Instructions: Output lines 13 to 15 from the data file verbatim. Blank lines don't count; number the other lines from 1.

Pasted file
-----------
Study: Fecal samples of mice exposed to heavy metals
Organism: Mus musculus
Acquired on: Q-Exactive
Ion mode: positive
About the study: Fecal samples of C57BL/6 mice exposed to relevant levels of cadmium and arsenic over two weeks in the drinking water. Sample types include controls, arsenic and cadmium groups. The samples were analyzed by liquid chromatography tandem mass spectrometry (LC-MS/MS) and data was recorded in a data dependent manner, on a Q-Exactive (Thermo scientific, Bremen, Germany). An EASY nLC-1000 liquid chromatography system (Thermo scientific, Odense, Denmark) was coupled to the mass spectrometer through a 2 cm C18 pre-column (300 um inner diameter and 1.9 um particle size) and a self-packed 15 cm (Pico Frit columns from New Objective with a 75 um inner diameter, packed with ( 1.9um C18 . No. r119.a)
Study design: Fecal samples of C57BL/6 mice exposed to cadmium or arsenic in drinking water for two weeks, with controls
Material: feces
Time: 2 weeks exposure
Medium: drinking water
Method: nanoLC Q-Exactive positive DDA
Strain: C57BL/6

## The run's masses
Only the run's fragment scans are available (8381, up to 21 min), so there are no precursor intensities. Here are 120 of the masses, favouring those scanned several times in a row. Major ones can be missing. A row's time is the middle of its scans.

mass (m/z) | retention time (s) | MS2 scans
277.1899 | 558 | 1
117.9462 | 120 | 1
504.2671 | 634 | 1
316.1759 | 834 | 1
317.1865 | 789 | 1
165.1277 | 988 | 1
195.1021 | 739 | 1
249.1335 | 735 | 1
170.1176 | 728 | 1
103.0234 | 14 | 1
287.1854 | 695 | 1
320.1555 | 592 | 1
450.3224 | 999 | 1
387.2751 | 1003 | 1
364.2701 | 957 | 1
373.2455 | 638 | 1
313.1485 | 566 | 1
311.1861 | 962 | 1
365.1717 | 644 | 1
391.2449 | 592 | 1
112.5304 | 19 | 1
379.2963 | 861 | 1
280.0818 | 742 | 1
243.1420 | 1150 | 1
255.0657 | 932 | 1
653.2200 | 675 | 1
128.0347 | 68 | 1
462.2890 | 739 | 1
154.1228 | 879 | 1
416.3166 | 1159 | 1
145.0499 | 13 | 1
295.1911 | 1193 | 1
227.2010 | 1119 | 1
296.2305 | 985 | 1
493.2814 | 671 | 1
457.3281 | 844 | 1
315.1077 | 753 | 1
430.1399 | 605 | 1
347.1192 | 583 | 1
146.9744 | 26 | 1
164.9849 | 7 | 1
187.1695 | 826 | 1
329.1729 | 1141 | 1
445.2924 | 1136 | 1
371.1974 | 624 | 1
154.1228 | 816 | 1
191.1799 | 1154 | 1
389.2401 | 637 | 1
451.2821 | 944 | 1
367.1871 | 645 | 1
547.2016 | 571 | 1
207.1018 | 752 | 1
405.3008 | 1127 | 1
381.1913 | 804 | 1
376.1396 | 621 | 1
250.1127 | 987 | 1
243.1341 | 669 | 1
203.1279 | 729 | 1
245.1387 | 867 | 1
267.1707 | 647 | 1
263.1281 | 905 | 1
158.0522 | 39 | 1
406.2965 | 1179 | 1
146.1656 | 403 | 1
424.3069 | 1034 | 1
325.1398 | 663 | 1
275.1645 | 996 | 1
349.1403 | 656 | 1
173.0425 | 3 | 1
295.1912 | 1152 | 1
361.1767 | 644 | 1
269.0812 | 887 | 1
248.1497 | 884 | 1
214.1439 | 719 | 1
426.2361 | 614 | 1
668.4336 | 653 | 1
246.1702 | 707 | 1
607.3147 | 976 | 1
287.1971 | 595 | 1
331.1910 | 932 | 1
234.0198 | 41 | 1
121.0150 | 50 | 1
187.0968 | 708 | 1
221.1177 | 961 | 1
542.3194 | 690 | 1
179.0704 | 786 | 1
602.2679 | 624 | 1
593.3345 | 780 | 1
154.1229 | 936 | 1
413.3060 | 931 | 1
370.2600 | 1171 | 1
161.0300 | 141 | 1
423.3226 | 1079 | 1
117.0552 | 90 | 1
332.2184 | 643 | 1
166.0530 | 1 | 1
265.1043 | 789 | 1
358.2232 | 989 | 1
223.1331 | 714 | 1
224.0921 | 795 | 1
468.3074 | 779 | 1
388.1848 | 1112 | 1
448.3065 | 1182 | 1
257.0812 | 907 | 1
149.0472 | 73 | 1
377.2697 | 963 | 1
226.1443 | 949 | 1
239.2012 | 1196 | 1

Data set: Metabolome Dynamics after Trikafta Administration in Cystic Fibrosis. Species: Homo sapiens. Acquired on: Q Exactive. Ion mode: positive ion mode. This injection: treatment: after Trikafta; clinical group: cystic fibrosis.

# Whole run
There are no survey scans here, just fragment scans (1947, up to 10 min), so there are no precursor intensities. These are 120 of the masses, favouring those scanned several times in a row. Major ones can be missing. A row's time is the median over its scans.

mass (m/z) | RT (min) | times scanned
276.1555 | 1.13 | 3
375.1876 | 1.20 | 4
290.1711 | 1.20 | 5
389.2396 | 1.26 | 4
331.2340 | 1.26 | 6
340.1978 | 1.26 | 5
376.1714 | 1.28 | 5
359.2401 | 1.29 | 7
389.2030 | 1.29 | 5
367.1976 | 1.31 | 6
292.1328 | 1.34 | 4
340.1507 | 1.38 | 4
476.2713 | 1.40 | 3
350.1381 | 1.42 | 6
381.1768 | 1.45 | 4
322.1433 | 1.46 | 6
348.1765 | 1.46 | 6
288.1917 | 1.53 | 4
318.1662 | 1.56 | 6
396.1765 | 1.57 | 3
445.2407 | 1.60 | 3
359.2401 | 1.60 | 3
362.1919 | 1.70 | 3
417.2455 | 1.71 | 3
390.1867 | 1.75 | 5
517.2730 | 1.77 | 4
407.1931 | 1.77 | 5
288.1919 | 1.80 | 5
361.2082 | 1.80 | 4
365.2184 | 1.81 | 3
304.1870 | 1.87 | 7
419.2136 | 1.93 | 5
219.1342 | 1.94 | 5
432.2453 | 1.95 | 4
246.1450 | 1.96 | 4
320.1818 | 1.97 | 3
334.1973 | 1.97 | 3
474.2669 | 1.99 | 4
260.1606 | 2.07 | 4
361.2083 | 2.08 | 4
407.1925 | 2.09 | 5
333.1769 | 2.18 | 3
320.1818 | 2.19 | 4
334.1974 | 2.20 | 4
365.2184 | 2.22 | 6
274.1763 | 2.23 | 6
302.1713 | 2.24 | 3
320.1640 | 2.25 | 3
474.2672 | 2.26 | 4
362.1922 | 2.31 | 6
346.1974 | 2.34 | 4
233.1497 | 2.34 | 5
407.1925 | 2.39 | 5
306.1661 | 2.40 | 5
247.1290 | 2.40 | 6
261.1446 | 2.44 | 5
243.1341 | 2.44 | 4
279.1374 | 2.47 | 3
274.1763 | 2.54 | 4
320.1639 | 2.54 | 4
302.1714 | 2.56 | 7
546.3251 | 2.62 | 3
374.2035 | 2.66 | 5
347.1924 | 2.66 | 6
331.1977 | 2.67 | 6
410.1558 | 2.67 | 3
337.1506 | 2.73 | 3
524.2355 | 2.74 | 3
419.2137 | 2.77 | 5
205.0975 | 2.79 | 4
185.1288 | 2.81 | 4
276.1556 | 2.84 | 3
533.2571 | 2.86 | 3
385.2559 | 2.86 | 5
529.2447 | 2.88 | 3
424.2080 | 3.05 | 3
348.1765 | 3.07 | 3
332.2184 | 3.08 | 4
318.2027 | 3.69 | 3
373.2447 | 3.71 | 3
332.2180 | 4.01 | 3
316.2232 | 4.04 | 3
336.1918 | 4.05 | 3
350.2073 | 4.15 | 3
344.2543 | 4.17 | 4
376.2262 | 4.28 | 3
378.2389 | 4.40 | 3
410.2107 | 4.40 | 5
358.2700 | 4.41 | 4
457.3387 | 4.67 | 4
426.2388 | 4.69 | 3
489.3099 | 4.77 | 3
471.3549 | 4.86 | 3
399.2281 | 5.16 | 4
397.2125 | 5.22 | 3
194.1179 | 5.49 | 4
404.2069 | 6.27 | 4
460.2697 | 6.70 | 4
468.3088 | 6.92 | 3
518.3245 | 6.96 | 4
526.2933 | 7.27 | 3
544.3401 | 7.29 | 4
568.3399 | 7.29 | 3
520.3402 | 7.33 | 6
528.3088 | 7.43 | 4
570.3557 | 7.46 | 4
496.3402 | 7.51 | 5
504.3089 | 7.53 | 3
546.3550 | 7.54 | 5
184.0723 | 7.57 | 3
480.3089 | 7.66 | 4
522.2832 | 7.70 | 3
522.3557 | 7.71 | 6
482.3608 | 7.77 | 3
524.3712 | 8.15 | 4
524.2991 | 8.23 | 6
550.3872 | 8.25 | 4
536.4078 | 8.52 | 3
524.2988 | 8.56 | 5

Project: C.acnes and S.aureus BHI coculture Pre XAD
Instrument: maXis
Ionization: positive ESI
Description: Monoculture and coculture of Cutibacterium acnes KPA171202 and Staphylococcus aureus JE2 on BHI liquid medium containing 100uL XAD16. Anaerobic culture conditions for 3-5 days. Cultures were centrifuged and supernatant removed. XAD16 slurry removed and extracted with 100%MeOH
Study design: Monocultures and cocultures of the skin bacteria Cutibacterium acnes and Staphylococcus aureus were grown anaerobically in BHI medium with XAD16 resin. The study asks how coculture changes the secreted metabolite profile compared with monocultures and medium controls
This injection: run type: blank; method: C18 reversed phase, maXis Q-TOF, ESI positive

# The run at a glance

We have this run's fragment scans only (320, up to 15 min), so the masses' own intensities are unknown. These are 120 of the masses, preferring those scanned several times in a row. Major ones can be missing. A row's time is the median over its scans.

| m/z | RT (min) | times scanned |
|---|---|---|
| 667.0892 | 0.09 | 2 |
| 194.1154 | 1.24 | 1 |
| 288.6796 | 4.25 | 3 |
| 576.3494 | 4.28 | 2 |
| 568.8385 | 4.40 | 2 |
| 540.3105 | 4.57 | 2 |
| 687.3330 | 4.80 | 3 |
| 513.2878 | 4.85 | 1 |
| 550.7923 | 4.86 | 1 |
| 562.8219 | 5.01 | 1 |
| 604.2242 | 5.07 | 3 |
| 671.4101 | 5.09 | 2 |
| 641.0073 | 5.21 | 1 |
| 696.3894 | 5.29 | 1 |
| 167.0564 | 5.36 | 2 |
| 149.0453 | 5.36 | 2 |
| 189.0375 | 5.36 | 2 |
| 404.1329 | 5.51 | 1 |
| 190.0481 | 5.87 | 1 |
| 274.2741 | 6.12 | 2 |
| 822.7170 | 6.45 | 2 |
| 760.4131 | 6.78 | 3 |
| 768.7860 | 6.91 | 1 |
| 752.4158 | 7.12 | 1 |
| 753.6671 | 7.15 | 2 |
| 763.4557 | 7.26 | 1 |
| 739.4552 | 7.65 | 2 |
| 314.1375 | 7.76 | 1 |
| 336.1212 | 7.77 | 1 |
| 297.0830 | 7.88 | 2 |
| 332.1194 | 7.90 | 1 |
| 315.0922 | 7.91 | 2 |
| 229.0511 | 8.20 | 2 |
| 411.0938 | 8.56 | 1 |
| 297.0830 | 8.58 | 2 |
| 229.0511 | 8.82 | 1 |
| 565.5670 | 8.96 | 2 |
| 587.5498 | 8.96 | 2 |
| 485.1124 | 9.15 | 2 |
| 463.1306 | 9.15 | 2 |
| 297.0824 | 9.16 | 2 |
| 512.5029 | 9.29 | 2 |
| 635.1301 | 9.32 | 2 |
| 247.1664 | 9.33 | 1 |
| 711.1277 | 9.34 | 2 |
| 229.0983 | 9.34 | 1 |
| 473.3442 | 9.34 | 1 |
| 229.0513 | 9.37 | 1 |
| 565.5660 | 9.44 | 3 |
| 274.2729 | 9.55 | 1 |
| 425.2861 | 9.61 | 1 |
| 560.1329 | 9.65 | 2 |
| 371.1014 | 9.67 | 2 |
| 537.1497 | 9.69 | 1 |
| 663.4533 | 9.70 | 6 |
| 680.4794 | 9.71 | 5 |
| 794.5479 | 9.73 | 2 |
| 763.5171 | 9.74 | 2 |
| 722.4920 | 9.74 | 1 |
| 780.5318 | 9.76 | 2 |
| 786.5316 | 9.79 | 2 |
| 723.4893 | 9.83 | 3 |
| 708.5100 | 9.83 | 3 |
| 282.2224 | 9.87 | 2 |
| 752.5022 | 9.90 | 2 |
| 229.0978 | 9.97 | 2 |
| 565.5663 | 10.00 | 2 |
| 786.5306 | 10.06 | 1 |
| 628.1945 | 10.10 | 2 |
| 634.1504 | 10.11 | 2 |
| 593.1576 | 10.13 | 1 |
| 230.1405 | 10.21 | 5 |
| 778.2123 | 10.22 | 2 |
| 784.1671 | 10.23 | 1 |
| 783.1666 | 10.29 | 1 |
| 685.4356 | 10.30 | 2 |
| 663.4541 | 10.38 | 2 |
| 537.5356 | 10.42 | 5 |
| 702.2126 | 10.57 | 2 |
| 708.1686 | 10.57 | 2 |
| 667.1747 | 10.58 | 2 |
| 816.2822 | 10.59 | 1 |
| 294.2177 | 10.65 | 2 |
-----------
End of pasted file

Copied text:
Only the run's fragment scans are available (8381, up to 21 min), so there are no precursor intensities. Here are 120 of the masses, favouring those scanned several times in a row. Major ones can be missing. A row's time is the middle of its scans.

mass (m/z) | retention time (s) | MS2 scans
277.1899 | 558 | 1